Statement by His Grace Bishop Angaelos, General Bishop of the Coptic Orthodox Church in the United Kingdom on the Need for Collaboration to Address Violations of International Religious Freedom in Iraq, Syria and the wider Middle East
The widespread brutality facing Christians and minorities in the Middle East is intensifying, and gross violations of the God-given right and freedom to practice Faith and belief, as protected by Article 18 of the Universal Declaration of Human Rights, is increasingly experienced by them in their homelands.
Heightened levels of extremism seek to eradicate indigenous Christian communities that have been a vital part of the identity, culture and heritage of the Middle East for over two millennia. Those communities that do not fit within the extremist ideology now spreading through the region are at greater risk of no longer being a part of its fabric. The model of intolerance and extremism that we are witnessing, will become legitimised and replicated throughout the Middle East and further afield if left unchallenged, and will continue to marginalise, alienate and destroy all in its path.
While Christians continue to suffer the brunt of these dangerous levels of exclusion and dehumanisation, Yazidis and other religious and ethnic minorities, including many Muslims, also suffer the same fate. Innocent men, women and children face extreme persecution, torture and murder for their Faith. The loss of these historic communities, with their stabilising and reconciling presence, will not only have a detrimental effect on their own countries but on the entire region.
This is a time for collaboration and a unified effort against ideologies that seek to attack the fundamental principles of human rights and civilisation that have developed over millennia. Christians, along with those who live by faith, morals, and ethics, and the international community, must collaborate to address this threat against not only innocent civilians, but our way of life as we know it today.
Rhetoric used to describe the atrocities in the Middle East must no longer remain within a religious framework, but rather deal with these events as unacceptable crimes against citizens of countries who are entitled to the basic rights and freedoms of all. It is within this context that the international community must commit itself to providing, supporting, and advocating, in every way it can, for Christians and others whose fundamental right to freedom of Faith is denied in Iraq, Syria, Egypt and the wider Middle East.
We give thanks for our brothers and sisters who despite immense challenges, continue to live their Christian Faith with extraordinary strength and resilience, but as Christians we do not pray and advocate for them alone, but for all those denied their God-given right to freedom in the Middle East.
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These are further statements from leaders of member churches of Churches Together in England - in date order in which they were made public:
His Grace Bishop Angaelos, on the anniversary of the unprecedented attacks on Churches in Egypt, and the current situation in Iraq, Syria and the Middle East
August 14th by His Grace, Bishop Angaelos, General Bishop of the the Coptic Orthodox Church in the United Kingdom
As we witness the atrocities in Iraq and Syria, and share the pain of those who are displaced and have lost loved ones, we also remember those commemorating the first anniversary of painful events that unfolded in Egypt over the coming days. Whether considering communities and families who lost loved ones in the pro-Morsi protests in the suburbs of Cairo, or the scores of Christian communities whose churches and places of ministry throughout Egypt were subsequently attacked, the continuing need for healing and reconciliation is ever present.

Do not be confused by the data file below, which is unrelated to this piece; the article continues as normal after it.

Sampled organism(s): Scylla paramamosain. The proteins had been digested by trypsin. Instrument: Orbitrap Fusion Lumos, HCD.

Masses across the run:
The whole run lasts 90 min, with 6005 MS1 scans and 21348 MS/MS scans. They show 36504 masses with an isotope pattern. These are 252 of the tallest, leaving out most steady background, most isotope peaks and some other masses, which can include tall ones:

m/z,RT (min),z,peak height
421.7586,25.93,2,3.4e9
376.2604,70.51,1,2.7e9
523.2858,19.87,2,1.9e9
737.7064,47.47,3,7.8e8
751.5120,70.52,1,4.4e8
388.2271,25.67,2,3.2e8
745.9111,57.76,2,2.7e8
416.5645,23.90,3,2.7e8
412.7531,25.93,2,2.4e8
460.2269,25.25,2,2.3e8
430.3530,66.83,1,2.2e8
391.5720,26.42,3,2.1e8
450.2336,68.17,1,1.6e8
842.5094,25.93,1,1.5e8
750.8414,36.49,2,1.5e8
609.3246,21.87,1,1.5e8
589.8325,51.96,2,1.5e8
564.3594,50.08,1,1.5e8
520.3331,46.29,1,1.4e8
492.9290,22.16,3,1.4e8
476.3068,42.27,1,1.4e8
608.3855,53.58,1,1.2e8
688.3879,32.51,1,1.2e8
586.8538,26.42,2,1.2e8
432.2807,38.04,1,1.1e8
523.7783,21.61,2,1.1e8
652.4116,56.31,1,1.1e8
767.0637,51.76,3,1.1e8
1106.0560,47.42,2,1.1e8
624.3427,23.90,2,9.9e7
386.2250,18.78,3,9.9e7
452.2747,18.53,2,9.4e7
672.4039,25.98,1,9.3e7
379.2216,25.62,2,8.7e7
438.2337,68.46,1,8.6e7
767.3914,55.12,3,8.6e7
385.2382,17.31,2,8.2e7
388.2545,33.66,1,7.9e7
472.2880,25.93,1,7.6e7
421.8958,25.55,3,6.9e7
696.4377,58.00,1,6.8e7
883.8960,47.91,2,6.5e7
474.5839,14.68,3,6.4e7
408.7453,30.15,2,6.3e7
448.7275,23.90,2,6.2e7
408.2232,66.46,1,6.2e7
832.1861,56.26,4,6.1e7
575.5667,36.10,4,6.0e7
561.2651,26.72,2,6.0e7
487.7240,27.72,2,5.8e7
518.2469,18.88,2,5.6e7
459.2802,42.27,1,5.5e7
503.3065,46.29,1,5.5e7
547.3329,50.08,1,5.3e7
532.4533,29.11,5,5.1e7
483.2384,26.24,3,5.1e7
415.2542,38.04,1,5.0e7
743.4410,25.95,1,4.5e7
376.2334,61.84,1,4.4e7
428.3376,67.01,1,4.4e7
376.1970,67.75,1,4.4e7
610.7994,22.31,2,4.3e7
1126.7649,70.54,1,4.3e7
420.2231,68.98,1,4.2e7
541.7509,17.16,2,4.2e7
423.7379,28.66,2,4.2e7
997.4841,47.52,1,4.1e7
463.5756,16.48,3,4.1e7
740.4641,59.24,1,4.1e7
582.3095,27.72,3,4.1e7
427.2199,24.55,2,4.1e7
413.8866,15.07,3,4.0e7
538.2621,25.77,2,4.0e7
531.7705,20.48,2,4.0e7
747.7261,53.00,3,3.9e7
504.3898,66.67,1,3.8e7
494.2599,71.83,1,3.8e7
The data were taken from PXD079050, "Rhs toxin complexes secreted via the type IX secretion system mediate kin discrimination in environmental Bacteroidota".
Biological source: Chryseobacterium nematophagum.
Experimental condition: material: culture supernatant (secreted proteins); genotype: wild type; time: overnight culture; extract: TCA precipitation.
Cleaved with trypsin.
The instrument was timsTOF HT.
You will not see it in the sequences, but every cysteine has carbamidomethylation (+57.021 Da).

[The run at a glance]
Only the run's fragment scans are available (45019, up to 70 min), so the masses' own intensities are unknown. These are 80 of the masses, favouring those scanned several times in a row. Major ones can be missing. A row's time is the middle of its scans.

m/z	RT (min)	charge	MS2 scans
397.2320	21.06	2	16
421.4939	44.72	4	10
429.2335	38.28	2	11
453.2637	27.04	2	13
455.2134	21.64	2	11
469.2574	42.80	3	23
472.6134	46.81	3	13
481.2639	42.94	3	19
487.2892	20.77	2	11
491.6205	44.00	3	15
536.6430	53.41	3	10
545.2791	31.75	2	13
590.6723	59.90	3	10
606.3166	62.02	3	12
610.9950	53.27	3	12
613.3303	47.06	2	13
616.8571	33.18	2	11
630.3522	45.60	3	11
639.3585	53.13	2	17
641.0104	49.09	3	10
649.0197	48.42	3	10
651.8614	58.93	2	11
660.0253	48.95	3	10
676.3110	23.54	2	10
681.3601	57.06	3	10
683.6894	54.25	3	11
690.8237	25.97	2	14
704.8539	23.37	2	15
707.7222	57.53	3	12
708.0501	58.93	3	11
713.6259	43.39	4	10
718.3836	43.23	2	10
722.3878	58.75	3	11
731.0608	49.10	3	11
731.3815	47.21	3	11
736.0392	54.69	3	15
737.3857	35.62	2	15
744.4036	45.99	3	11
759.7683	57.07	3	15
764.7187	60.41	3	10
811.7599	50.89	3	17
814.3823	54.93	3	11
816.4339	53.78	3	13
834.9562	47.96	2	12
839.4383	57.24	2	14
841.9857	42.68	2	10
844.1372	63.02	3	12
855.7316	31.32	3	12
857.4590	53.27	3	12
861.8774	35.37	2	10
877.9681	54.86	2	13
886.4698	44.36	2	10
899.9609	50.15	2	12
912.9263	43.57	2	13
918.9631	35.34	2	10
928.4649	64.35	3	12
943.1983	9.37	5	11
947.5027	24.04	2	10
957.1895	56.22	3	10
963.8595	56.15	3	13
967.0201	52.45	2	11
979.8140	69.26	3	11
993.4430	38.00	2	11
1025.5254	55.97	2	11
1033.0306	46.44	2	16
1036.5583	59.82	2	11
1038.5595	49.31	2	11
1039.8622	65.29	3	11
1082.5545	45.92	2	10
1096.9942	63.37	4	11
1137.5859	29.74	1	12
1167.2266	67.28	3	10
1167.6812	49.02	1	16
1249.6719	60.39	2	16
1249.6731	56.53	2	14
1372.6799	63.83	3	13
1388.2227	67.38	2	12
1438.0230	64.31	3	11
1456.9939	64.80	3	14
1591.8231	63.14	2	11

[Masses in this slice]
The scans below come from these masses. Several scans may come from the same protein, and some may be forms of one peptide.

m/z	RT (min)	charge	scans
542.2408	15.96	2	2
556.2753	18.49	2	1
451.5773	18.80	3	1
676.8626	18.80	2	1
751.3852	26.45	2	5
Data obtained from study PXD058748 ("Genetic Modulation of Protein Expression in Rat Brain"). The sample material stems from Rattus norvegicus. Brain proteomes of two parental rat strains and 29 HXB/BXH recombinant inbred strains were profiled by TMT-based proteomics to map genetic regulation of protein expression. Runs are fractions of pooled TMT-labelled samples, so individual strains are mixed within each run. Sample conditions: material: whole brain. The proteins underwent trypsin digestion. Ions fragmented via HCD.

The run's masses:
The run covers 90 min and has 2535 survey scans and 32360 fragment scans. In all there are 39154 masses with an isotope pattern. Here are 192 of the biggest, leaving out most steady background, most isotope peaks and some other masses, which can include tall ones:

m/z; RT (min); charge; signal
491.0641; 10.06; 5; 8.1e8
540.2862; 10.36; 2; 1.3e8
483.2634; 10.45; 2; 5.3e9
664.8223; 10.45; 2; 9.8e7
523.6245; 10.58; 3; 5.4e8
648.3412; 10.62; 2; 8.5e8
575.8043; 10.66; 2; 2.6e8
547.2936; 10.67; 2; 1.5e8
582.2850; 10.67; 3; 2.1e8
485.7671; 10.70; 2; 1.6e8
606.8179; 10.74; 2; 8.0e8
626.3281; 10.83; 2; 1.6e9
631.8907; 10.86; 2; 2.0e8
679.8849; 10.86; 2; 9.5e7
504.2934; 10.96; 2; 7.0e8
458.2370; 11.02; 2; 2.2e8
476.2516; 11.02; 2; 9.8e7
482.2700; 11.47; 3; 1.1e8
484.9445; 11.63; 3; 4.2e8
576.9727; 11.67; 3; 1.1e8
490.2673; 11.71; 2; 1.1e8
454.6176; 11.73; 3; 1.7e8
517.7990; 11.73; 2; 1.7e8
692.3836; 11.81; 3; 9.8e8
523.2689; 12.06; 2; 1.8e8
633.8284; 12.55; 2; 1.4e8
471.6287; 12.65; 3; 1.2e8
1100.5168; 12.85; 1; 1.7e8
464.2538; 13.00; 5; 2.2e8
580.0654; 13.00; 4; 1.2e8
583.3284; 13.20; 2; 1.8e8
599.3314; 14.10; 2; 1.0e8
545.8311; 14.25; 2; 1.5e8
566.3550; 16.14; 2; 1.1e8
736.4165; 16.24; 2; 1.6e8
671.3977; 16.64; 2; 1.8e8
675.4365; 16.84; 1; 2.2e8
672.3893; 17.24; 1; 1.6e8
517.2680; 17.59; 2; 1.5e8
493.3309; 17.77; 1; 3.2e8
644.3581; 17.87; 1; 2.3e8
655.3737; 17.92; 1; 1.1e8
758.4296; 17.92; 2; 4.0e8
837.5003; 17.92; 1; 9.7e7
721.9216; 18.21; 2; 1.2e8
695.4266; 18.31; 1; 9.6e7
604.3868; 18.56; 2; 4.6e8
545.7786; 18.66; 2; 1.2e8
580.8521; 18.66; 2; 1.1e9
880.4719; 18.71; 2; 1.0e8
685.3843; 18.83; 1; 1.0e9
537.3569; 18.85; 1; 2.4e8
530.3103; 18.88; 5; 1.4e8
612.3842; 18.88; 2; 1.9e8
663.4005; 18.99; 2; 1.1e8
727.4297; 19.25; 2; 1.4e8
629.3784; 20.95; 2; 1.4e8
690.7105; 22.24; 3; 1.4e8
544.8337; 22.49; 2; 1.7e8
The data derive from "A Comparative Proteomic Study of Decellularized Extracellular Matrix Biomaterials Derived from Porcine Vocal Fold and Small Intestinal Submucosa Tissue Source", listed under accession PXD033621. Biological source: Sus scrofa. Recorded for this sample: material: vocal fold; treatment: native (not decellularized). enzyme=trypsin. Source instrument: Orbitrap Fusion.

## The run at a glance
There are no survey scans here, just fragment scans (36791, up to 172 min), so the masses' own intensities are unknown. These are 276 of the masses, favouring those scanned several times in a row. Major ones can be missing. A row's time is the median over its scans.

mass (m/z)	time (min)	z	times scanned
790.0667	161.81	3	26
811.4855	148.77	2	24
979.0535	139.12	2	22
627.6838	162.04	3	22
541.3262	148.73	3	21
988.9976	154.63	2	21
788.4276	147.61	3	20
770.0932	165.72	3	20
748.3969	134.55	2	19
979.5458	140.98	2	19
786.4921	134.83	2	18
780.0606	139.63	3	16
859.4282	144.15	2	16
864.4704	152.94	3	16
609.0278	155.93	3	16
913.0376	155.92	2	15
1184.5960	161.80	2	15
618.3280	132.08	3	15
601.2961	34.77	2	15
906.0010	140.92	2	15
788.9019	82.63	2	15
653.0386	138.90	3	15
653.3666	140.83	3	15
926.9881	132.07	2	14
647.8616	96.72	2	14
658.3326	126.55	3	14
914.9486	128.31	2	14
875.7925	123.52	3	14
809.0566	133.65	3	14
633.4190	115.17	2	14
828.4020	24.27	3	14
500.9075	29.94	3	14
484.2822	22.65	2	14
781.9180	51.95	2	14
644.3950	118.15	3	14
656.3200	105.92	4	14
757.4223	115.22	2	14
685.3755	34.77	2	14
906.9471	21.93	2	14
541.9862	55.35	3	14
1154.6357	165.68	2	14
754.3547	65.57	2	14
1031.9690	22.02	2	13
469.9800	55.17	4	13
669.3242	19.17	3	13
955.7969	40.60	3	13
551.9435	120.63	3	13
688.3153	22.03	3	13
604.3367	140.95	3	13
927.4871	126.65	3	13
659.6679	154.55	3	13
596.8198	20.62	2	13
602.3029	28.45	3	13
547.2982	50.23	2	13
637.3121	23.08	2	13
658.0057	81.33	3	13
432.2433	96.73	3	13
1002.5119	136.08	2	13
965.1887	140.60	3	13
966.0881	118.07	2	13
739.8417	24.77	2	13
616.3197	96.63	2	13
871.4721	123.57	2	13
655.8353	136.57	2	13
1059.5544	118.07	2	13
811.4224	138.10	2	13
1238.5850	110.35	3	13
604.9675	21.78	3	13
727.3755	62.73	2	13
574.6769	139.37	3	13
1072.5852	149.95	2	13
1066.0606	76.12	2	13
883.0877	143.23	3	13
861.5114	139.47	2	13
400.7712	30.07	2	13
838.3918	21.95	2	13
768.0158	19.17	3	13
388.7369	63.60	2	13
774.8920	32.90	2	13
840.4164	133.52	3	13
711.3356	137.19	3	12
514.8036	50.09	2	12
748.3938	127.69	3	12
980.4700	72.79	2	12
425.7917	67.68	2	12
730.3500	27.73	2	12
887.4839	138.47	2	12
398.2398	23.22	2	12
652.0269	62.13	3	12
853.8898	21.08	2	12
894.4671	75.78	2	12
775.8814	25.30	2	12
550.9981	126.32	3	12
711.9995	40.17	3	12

These events in Egypt are now an all-too-distant memory for many around the world, but for those personally touched by them, there remains real pain. For most, this pain is accompanied by a sense of immense loss, while for some who take a more radical line, by anger and a need for violent retribution. This need drove a small minority, a year ago, to retaliate against the scapegoated Christian community of Egypt that chose the extraordinary path of non-retaliation despite the unjustified and unprecedented level of attacks. Their restraint was, and continues to be, a powerful witness that has provided a strong foundation for peace and reconciliation.
Whether addressing Egypt, Iraq, Syria, or the broader Middle East, peace, stability, cohesion and reconciliation are traits of unified and unifying states, and can not come about without the support of a proactive and intentional effort from those who govern them.
With the atrocities we are witnessing at the forefront of our minds, we continue to advocate for those, regardless of race, religion or belief, who are suffering, and pray God’s grace and strength upon them as they currently endure immense challenges and persecution, and endeavour to move ahead from a place of mourning and loss.
As the situation facing Christians and minority groups in the Middle East increasingly spirals to new and dangerous levels of exclusion and dehumanisation, the need is intensified for both the unified Body of Christ within the Christian family, and the global community as a whole, to stand in solidarity with those suffering, condemn acts of brutality, and provide whatever assistance may be needed, while at the same time, explore every possible means of healing, rebuilding and restoring of communities and lives.
We continue to hold those suffering great struggles, indignity and the loss of precious human life in our prayers, that grace, healing and strength be bestowed upon them all at this time. We also pray for those committing these atrocities, that they will one day realise the sanctity and dignity granted equally by God to every human life.
Link to the Statement
Joint Public Issues Team: Crisis in Iraq – responses must be rapid and wise
8 August 2014 by Steve Hucklesby
Yesterday President Obama authorised the use of US air strikes in Iraq if the Islamic extremist group, who now refer to themselves as the Islamic State (IS), try to conquer the city of Erbil. The US will also provide air support to drop relief supplies to those fleeing the violence.